A FAIR Shot at Seeking Justice


When Debbie Brenner went back to school to become a surgical technician, she hoped to improve her career prospects and her life. Instead, when the for-profit college where she enrolled failed to deliver on its guarantee of post-graduation job opportunities, she was forced to tangle with the school in an unsavory process known as forced arbitration. Debbie quickly found out the school had such a terrible reputation that she couldn’t even get a job interview. To make matters worse, when she and other students tried to sue the school, they learned that the “fine print” in agreements they had signed forced them out of court and into arbitration – a private process in which the arbitrator ruled against her and mandated that she and the other students had to pay the college’s legal fees to cover the hardship the students inflicted on the school.

Sadly, stories like Debbie’s are all too common. Forced arbitration clauses, often hidden deep within contracts for essential items and employment contracts, take away the choice of consumers, workers, and small businesses to seek justice before an impartial judge or jury when they are harmed by the actions of a vendor or employer. Fortunately, there has been some movement in Congress to fully hold corporations accountable. In May, the House Subcommittee on Antitrust, Commercial, and Administrative Law held a hearing called “Justice Denied: Forced Arbitration and the Erosion of our Legal System,” focusing on the FAIR Act, legislation which would give individuals and small businesses the option to bring claims in civil court rather than be forced into arbitration.

This legislation is long overdue. For years, corporations have been including pre-dispute arbitration agreements in boilerplate contracts for items and services people and small businesses need to function every day and are not in a position to negotiate, like cell phonescredit cards, and employment agreements. This ensures that individuals sign their rights away either without realizing or without meaningful recourse – counter to the purpose of the law that originally allowed mandatory arbitration. Even if the clauses are known, consumers and employees are not in a position to negotiate when it is all that stands between them and a job or bank account. Who is going to say, “I won’t sign this contract for a job I need to support myself and my family unless you take out this clause”?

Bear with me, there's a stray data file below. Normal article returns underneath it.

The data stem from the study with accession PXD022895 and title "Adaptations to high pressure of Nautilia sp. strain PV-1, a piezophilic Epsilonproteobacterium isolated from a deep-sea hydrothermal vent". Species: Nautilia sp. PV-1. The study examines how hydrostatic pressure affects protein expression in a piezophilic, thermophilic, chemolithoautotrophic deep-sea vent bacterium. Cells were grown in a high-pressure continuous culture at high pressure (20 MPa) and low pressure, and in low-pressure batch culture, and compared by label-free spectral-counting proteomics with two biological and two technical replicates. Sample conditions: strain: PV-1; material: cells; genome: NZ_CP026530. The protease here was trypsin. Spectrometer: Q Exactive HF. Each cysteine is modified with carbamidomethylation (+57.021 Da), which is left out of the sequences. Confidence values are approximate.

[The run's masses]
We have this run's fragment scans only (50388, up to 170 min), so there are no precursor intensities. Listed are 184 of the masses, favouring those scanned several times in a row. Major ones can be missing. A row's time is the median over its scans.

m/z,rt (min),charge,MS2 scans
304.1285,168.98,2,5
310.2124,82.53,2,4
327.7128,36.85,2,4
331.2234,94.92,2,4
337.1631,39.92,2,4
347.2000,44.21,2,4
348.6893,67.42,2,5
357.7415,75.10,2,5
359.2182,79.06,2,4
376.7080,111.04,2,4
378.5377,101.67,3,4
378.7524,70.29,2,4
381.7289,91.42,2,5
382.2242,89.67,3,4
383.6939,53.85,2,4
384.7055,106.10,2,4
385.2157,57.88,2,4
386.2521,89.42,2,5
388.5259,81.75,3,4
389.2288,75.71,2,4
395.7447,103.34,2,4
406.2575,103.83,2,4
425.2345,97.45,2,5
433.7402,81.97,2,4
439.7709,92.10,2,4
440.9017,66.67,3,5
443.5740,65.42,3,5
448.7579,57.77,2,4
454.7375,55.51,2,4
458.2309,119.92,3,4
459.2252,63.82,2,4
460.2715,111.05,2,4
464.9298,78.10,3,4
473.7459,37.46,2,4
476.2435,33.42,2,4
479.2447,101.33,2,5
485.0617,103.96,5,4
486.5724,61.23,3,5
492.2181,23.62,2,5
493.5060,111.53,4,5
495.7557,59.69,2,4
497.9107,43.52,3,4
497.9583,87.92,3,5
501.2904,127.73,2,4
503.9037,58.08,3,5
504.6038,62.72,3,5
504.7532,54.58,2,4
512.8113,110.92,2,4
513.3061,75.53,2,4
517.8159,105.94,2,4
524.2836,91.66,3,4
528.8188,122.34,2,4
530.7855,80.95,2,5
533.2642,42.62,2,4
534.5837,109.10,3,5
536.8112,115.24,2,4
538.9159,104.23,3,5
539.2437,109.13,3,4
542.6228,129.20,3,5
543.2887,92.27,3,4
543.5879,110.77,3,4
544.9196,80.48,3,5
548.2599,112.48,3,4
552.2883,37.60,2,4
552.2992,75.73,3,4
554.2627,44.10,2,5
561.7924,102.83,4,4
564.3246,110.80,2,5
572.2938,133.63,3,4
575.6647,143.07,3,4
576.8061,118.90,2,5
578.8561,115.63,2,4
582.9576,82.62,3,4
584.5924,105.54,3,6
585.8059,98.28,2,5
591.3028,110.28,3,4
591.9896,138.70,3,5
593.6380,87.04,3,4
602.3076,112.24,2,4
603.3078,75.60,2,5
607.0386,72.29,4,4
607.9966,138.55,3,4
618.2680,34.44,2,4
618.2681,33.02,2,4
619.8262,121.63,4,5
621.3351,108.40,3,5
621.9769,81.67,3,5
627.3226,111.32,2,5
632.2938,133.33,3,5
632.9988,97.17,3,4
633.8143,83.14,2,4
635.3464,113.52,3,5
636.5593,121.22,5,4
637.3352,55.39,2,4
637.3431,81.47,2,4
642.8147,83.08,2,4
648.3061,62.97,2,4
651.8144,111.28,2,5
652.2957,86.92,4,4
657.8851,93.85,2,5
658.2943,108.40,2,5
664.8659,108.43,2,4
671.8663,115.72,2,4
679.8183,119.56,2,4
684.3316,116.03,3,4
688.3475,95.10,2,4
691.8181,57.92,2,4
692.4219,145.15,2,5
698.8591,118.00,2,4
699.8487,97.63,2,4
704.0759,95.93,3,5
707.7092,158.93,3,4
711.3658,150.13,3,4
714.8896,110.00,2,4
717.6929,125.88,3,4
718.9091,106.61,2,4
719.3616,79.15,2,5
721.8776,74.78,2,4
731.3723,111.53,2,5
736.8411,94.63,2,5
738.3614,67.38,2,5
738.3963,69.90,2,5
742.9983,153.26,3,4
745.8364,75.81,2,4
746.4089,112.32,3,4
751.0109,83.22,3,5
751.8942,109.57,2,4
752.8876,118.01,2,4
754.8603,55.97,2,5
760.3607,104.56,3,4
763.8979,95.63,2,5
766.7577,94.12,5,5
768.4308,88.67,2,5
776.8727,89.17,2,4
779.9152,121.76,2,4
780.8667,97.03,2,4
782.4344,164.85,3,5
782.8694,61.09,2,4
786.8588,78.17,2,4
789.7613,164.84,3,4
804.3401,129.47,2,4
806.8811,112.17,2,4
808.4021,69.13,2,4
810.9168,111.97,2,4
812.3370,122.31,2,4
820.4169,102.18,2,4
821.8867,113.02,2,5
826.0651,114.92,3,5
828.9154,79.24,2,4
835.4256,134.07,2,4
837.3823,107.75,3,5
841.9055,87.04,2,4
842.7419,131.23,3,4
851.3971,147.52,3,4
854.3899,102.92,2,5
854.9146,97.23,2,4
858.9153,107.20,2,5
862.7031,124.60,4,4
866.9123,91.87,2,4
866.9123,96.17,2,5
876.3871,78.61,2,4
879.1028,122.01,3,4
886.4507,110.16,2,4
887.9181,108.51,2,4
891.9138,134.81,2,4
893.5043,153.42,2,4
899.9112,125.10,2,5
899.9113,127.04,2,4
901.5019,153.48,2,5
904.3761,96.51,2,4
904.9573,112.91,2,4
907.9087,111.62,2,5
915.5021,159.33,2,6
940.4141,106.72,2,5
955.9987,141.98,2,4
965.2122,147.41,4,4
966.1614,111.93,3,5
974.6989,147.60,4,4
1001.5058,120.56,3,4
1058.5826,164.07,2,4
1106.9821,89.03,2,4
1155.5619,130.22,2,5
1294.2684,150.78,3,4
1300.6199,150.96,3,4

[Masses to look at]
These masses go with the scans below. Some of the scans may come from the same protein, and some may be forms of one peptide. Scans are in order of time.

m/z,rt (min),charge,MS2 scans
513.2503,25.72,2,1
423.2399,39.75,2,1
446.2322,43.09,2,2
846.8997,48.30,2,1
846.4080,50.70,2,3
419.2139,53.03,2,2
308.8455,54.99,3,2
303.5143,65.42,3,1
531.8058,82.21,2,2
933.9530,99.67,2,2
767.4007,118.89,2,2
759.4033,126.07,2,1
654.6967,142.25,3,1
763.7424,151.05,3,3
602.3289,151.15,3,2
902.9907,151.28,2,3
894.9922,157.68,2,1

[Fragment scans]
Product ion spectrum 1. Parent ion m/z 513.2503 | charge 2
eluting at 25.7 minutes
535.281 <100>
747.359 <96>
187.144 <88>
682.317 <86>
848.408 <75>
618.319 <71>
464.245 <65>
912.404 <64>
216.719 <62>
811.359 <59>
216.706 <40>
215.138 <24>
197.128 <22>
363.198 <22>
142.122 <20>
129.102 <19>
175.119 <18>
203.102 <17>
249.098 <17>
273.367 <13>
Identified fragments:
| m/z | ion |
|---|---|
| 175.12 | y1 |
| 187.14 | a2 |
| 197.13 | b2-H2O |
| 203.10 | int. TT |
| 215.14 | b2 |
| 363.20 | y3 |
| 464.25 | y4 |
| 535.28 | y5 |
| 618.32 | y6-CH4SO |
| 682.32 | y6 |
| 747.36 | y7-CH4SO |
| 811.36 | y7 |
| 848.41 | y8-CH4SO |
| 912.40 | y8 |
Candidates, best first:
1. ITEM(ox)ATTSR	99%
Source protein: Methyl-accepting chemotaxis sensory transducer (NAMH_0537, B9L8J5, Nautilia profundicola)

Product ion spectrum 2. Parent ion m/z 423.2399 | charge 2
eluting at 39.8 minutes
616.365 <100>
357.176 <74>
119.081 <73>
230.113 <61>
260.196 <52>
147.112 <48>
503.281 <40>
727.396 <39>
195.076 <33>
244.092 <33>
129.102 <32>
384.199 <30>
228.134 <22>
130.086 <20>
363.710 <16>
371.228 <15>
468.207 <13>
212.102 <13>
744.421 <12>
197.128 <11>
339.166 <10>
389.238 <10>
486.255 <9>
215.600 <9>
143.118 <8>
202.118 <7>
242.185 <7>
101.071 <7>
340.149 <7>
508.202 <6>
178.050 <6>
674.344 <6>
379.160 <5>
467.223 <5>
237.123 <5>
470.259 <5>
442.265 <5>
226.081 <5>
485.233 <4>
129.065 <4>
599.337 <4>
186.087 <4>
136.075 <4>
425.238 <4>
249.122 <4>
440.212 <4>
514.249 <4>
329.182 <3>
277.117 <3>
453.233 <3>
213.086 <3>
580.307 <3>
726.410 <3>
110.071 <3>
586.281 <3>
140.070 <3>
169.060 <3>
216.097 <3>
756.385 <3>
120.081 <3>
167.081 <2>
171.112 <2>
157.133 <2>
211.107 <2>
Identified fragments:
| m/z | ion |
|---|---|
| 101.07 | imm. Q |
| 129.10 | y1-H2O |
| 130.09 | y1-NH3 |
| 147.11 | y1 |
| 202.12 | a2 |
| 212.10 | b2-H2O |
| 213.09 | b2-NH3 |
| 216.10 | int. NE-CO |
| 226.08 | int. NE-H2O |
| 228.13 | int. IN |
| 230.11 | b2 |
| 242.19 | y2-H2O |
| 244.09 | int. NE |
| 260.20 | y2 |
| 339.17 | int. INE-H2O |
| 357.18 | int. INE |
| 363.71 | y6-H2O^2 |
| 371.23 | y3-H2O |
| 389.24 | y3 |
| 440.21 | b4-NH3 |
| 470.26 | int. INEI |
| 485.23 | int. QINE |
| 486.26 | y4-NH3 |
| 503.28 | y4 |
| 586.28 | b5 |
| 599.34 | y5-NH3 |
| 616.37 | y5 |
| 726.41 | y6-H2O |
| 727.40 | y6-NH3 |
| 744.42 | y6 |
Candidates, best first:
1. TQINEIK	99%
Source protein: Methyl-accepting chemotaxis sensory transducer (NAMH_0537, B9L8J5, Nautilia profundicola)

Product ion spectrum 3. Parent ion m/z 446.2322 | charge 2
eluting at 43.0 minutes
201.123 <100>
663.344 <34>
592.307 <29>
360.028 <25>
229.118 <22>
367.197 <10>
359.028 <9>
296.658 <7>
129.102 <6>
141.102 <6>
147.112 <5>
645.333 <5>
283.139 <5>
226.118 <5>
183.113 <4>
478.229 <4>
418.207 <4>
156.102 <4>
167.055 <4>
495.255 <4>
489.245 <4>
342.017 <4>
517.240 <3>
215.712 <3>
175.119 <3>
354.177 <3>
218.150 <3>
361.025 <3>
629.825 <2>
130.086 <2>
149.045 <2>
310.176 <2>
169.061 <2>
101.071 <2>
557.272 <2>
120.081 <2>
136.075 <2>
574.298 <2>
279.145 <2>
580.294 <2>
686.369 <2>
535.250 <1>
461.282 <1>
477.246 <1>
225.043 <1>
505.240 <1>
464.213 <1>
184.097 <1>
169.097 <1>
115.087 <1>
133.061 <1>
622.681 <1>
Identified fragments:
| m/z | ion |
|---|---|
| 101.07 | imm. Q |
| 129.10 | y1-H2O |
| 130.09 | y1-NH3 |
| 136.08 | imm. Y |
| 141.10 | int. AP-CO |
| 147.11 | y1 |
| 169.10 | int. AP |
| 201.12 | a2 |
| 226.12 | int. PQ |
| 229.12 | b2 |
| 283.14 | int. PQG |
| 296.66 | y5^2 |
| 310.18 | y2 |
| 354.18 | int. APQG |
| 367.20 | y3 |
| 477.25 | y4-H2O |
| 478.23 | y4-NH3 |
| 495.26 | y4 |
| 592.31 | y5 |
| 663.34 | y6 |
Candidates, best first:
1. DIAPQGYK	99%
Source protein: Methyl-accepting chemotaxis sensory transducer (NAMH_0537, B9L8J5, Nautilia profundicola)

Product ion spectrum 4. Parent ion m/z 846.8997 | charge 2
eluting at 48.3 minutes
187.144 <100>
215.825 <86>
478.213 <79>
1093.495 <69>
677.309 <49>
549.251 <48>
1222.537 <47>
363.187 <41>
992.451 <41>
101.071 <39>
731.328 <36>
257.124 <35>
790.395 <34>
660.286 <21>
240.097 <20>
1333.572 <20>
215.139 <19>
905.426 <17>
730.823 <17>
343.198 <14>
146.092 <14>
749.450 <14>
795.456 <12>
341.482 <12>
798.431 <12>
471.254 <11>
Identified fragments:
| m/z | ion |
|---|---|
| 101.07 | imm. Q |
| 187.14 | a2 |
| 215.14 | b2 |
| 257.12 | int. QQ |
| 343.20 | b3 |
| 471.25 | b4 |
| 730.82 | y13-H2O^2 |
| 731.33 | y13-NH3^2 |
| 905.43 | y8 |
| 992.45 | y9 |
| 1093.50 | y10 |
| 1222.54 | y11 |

Moreover, arbitration is not bound by the rule of law. There is no judge or jury, nor a right to appeal. Arbitrators do not have to follow rules of procedure, discovery, or evidence, and they don’t even need to be lawyers. Furthermore, companies typically choose the arbitrator, which incentivizes arbitrators to rule for companies in order to facilitate future business.

Lieutenant Commander Kevin Ziober of the U.S. Naval Reserves knows all too well how arbitration agreements are walled off from the rule of law. Ziober testified at the FAIR Act hearing that he invoked reservists’ ability to take military leave and return to his civilian job after he was called to serve in Afghanistan, but his employer fired him before his deployment training in violation of federal law. Due to an arbitration agreement that was part of a legal document he signed as a condition of keeping his job, Ziober was forced into arbitration. Almost seven years later, he is still fighting for justice. Ziober was not afforded a right to a judge, jury, appeal, or public proceeding. In his case and many others, courts have upheld the broad use of forced arbitration clauses as binding agreements, and as a way to extinguish class-action lawsuits.

To make matters worse, participants in forced arbitration are typically bound by secrecy, preventing victims from sharing their experiences with peers or the public and discovering others who have had similar experiences. This lack of transparency shields abusive corporations by obscuring their history of repeated wrongdoing. This is especially problematic in situations like the Sterling Jewelry case, where nearly 70,000 women joined a class-action suit alleging pay discrimination, sexual harassment, and sexual assault after years of not knowing they all had eerily similar experiences – because they had signed mandatory arbitration agreements that swore them to secrecy as part of their hiring paperwork.

An estimated 60 million employees are subjected to forced arbitration clauses, and that number will keep growing unless the law is changed. Millions of consumers, too, are at risk, as the proliferation of these clauses in consumer contracts is unabating. In May 2019, Chase Bank actually added forced arbitration clauses back into their credit card contracts after having previously removed them. As attorney Deepak Gupta said at the FAIR Act hearing, “Forced arbitration is a fundamental threat to our democracy, and to our shared constitutional values . . . it replaces the laws that are written by Congress with private legislation written by corporations into the fine print of contracts that nobody reads and that nobody can negotiate . . . [and] makes sure that most consumers and workers’ claims simply disappear.”

While opposition to forced arbitration is widely bipartisan among voters, as of today there are no Republican co-sponsors on the Senate or House versions of the FAIR Act. But there is hope for the future, as eliminating forced arbitration is not without bipartisan support in some contexts. Sen. Lindsey Graham (R-SC) held a hearing on forced arbitration in April 2019. Additionally, Sen. John Kennedy (R-LA) joined Sen. Graham in a failed vote to prohibit companies from banning class-action suits in arbitration clauses. The pain caused by forced arbitration is a bipartisan issue at kitchen tables across America, and it should be a bipartisan issue on Capitol Hill: Congress should not allow a corporate takeover of the legal system.